VMware, Terracotta To Scale Apps In The Cloud - InformationWeek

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6/4/2009
07:26 PM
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VMware, Terracotta To Scale Apps In The Cloud

The joint effort may one day be offered in public clouds as well being available to establish private cloud computing, executives with the companies say.

Terracotta this week said it's partnering with VMware to leverage the power of applications in the cloud.

The supplier of the Terracotta memory management system for Java applications in some ways is a natural player in the cloud, where getting large sets of servers to work together on a single application is often a goal.

Terracotta links server memories with a system that treats random access memory as a shared pool. Terracotta uses the pool as a place to store software objects and data that are going to be used frequently by an application. The approach allows a Java software object -- or set of coded procedures and their related data -- to be unloaded from the database once, built into a functioning unit, and reused many times, rather than returning to the database each time the object is called.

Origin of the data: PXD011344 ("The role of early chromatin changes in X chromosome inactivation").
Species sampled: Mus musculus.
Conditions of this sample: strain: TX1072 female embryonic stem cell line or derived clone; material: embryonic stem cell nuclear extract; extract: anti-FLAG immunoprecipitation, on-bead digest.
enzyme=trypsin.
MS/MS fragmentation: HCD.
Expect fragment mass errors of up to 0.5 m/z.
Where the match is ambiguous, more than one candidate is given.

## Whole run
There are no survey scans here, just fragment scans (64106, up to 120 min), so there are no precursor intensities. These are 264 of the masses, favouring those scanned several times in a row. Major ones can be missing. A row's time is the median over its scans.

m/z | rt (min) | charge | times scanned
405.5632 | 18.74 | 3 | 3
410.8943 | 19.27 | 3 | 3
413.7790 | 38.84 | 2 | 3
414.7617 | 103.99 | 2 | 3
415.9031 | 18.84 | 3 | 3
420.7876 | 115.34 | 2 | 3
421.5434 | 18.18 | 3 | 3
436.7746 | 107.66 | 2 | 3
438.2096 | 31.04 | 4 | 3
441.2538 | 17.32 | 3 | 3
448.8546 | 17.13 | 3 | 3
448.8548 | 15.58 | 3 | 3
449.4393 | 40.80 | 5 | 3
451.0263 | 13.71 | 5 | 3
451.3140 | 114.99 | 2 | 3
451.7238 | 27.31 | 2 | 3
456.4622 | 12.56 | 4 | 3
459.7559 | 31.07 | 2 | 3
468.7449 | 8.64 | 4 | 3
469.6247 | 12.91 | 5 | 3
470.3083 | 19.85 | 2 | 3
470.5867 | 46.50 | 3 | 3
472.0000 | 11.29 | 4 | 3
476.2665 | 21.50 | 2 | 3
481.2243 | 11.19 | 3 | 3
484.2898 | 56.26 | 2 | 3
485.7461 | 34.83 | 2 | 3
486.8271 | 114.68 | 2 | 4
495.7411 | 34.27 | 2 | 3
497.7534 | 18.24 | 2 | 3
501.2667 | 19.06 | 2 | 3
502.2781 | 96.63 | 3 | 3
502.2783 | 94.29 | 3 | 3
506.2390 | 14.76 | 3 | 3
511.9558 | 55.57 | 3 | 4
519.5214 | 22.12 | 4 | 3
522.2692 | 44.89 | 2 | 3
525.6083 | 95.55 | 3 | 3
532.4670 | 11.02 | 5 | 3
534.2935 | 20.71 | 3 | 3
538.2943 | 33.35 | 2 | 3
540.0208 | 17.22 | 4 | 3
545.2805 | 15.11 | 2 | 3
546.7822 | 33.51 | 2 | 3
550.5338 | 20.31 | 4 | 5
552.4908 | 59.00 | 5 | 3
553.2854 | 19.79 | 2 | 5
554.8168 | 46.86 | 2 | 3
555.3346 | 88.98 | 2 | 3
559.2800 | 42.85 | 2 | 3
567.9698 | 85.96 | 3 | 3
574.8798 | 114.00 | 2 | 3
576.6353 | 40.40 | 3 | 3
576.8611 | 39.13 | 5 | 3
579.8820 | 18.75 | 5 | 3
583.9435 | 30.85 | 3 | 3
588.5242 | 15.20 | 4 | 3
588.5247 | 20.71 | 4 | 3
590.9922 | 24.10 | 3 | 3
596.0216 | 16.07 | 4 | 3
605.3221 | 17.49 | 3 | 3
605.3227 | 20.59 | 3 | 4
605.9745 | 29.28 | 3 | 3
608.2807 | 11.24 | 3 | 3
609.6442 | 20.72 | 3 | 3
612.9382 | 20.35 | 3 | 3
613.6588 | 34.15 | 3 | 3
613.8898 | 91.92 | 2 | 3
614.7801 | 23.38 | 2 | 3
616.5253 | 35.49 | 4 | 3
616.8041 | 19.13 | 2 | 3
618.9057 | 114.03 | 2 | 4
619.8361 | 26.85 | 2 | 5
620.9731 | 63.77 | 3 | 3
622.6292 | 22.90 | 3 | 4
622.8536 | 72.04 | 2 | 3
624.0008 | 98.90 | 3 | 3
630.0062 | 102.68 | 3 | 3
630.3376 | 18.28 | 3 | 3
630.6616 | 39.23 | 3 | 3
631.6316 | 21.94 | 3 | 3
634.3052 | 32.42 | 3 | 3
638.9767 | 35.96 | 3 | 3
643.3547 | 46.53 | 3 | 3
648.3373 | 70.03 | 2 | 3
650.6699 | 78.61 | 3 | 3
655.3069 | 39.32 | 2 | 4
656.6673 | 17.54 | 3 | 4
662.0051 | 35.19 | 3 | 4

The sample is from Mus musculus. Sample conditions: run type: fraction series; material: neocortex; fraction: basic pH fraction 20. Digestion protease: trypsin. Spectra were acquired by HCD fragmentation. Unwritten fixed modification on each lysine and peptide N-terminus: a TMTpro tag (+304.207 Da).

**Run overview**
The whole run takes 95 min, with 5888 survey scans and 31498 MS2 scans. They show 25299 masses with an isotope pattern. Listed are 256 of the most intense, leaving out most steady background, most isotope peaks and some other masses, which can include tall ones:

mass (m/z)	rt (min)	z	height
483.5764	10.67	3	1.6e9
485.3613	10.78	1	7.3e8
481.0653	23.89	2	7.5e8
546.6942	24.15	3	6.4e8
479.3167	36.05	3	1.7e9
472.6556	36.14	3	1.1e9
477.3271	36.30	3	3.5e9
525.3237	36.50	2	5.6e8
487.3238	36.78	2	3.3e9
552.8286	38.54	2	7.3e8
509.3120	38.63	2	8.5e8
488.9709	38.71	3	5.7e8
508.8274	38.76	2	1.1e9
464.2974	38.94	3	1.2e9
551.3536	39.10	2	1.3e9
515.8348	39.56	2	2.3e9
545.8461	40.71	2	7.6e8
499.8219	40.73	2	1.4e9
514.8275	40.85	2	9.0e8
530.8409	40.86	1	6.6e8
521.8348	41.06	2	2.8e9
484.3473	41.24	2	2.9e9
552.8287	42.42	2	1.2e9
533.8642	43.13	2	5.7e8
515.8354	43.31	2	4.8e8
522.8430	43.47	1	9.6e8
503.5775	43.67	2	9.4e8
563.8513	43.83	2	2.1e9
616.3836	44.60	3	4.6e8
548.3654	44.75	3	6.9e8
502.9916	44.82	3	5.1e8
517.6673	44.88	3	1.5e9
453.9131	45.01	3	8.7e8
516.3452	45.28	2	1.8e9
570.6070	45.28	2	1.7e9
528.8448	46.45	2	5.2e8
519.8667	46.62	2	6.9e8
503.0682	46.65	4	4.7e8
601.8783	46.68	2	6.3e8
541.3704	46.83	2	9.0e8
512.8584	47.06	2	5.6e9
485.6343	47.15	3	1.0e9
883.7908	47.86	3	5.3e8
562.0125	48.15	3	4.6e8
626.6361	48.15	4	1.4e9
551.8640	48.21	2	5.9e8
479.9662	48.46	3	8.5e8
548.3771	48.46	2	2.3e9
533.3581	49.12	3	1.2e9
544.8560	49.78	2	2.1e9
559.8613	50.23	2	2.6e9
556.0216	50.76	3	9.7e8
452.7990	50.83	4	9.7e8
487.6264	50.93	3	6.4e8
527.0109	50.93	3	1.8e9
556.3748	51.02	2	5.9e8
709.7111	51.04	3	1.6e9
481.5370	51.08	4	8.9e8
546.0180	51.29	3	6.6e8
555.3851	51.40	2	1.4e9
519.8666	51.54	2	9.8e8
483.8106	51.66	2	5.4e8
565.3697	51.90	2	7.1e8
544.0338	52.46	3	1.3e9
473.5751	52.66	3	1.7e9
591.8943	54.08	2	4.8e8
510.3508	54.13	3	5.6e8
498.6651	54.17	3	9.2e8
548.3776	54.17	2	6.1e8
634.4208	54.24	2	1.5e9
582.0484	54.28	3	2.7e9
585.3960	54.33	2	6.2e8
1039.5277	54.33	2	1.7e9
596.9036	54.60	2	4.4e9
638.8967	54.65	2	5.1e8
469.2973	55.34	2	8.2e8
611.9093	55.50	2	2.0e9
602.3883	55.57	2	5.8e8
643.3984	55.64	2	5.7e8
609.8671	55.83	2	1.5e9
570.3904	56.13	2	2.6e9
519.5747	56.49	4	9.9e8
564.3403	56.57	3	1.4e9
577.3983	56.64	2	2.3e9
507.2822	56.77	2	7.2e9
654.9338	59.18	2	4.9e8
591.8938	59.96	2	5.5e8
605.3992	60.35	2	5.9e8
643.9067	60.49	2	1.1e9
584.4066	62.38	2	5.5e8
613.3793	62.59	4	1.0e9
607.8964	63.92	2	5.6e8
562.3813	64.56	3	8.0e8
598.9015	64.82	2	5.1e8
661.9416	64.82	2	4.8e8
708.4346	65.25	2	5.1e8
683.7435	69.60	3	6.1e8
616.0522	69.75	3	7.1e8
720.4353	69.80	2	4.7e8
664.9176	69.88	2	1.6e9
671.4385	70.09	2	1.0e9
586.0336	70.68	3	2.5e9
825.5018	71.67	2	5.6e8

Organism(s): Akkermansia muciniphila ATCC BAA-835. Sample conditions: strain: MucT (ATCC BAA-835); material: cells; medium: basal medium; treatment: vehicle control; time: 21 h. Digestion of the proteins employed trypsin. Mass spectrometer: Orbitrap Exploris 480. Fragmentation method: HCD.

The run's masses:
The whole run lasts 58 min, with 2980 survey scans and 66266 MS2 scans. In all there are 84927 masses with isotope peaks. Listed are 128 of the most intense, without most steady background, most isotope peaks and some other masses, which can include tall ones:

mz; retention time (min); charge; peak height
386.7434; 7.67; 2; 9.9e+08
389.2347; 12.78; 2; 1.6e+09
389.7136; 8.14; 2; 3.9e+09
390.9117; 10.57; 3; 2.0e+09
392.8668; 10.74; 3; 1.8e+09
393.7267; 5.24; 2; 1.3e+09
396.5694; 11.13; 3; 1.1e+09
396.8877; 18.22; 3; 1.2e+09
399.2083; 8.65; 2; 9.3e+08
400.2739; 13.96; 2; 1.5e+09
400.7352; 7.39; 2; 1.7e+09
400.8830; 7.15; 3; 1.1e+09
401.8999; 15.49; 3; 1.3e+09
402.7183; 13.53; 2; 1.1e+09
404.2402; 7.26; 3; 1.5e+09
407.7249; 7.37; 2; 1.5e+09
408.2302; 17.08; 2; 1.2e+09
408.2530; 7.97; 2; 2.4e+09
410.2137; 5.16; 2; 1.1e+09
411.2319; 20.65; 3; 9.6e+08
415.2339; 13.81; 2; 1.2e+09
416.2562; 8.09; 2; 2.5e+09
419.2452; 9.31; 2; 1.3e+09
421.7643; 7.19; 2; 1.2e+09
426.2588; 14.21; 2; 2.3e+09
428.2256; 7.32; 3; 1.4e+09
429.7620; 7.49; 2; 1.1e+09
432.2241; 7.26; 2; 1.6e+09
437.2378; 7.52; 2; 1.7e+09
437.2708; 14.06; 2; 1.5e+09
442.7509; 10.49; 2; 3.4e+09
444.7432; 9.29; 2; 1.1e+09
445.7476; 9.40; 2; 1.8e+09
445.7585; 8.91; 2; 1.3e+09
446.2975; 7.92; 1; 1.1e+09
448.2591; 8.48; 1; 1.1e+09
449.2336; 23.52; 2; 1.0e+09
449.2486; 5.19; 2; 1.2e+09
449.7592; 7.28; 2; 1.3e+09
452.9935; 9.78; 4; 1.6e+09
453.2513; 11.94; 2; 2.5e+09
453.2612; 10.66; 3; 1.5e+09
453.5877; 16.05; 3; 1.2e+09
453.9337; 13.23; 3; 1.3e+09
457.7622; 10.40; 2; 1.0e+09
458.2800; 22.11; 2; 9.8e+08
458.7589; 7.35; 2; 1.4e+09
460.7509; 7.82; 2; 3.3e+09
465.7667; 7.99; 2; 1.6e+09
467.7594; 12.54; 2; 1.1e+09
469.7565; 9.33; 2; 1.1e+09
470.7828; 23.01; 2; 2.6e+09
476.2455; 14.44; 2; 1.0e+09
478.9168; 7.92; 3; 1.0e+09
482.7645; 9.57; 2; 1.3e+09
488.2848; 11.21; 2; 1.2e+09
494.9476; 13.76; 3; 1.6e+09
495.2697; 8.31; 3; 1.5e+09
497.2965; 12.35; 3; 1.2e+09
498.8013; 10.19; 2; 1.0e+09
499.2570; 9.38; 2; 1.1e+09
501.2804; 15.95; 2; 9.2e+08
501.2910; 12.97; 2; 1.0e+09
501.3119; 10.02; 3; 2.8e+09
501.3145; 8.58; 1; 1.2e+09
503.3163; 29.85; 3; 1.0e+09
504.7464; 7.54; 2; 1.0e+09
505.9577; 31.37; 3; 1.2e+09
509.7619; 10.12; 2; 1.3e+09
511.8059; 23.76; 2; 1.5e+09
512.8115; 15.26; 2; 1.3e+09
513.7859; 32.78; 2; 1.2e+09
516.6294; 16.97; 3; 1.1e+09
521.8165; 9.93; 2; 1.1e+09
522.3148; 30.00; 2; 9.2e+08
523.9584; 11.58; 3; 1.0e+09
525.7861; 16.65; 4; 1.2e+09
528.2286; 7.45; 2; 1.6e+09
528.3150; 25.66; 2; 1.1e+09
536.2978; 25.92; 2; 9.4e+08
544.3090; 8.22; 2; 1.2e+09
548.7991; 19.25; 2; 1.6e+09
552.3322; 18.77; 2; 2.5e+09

Terracotta can be deployed on vSphere 4, VMware's data center management system that manages a broad set of physical resources as virtualized infrastructure. The Terracotta/VMware combination could be deployed to manage an application or several applications in an existing data center by leveraging a server cluster there in a cloud-like manner, CEO Amit Pandey said in an interview.

"When the application traffic grows, you don't need to have more databases. VSphere 4 starts up more virtual machines," and Terracotta supplies them with the data already unloaded from the database, to scale up an application more quickly.

"We can scale [the application] up or down with the VMware instances," Pandey said.

VMware and Terracotta have tested their products together and established best practices for deploying them together, Pandey said. His company has been demonstrating the pairing during the JavaOne show this week in San Francisco. It's a combination that may one day be offered in public clouds as well being available to establish private cloud computing, he added.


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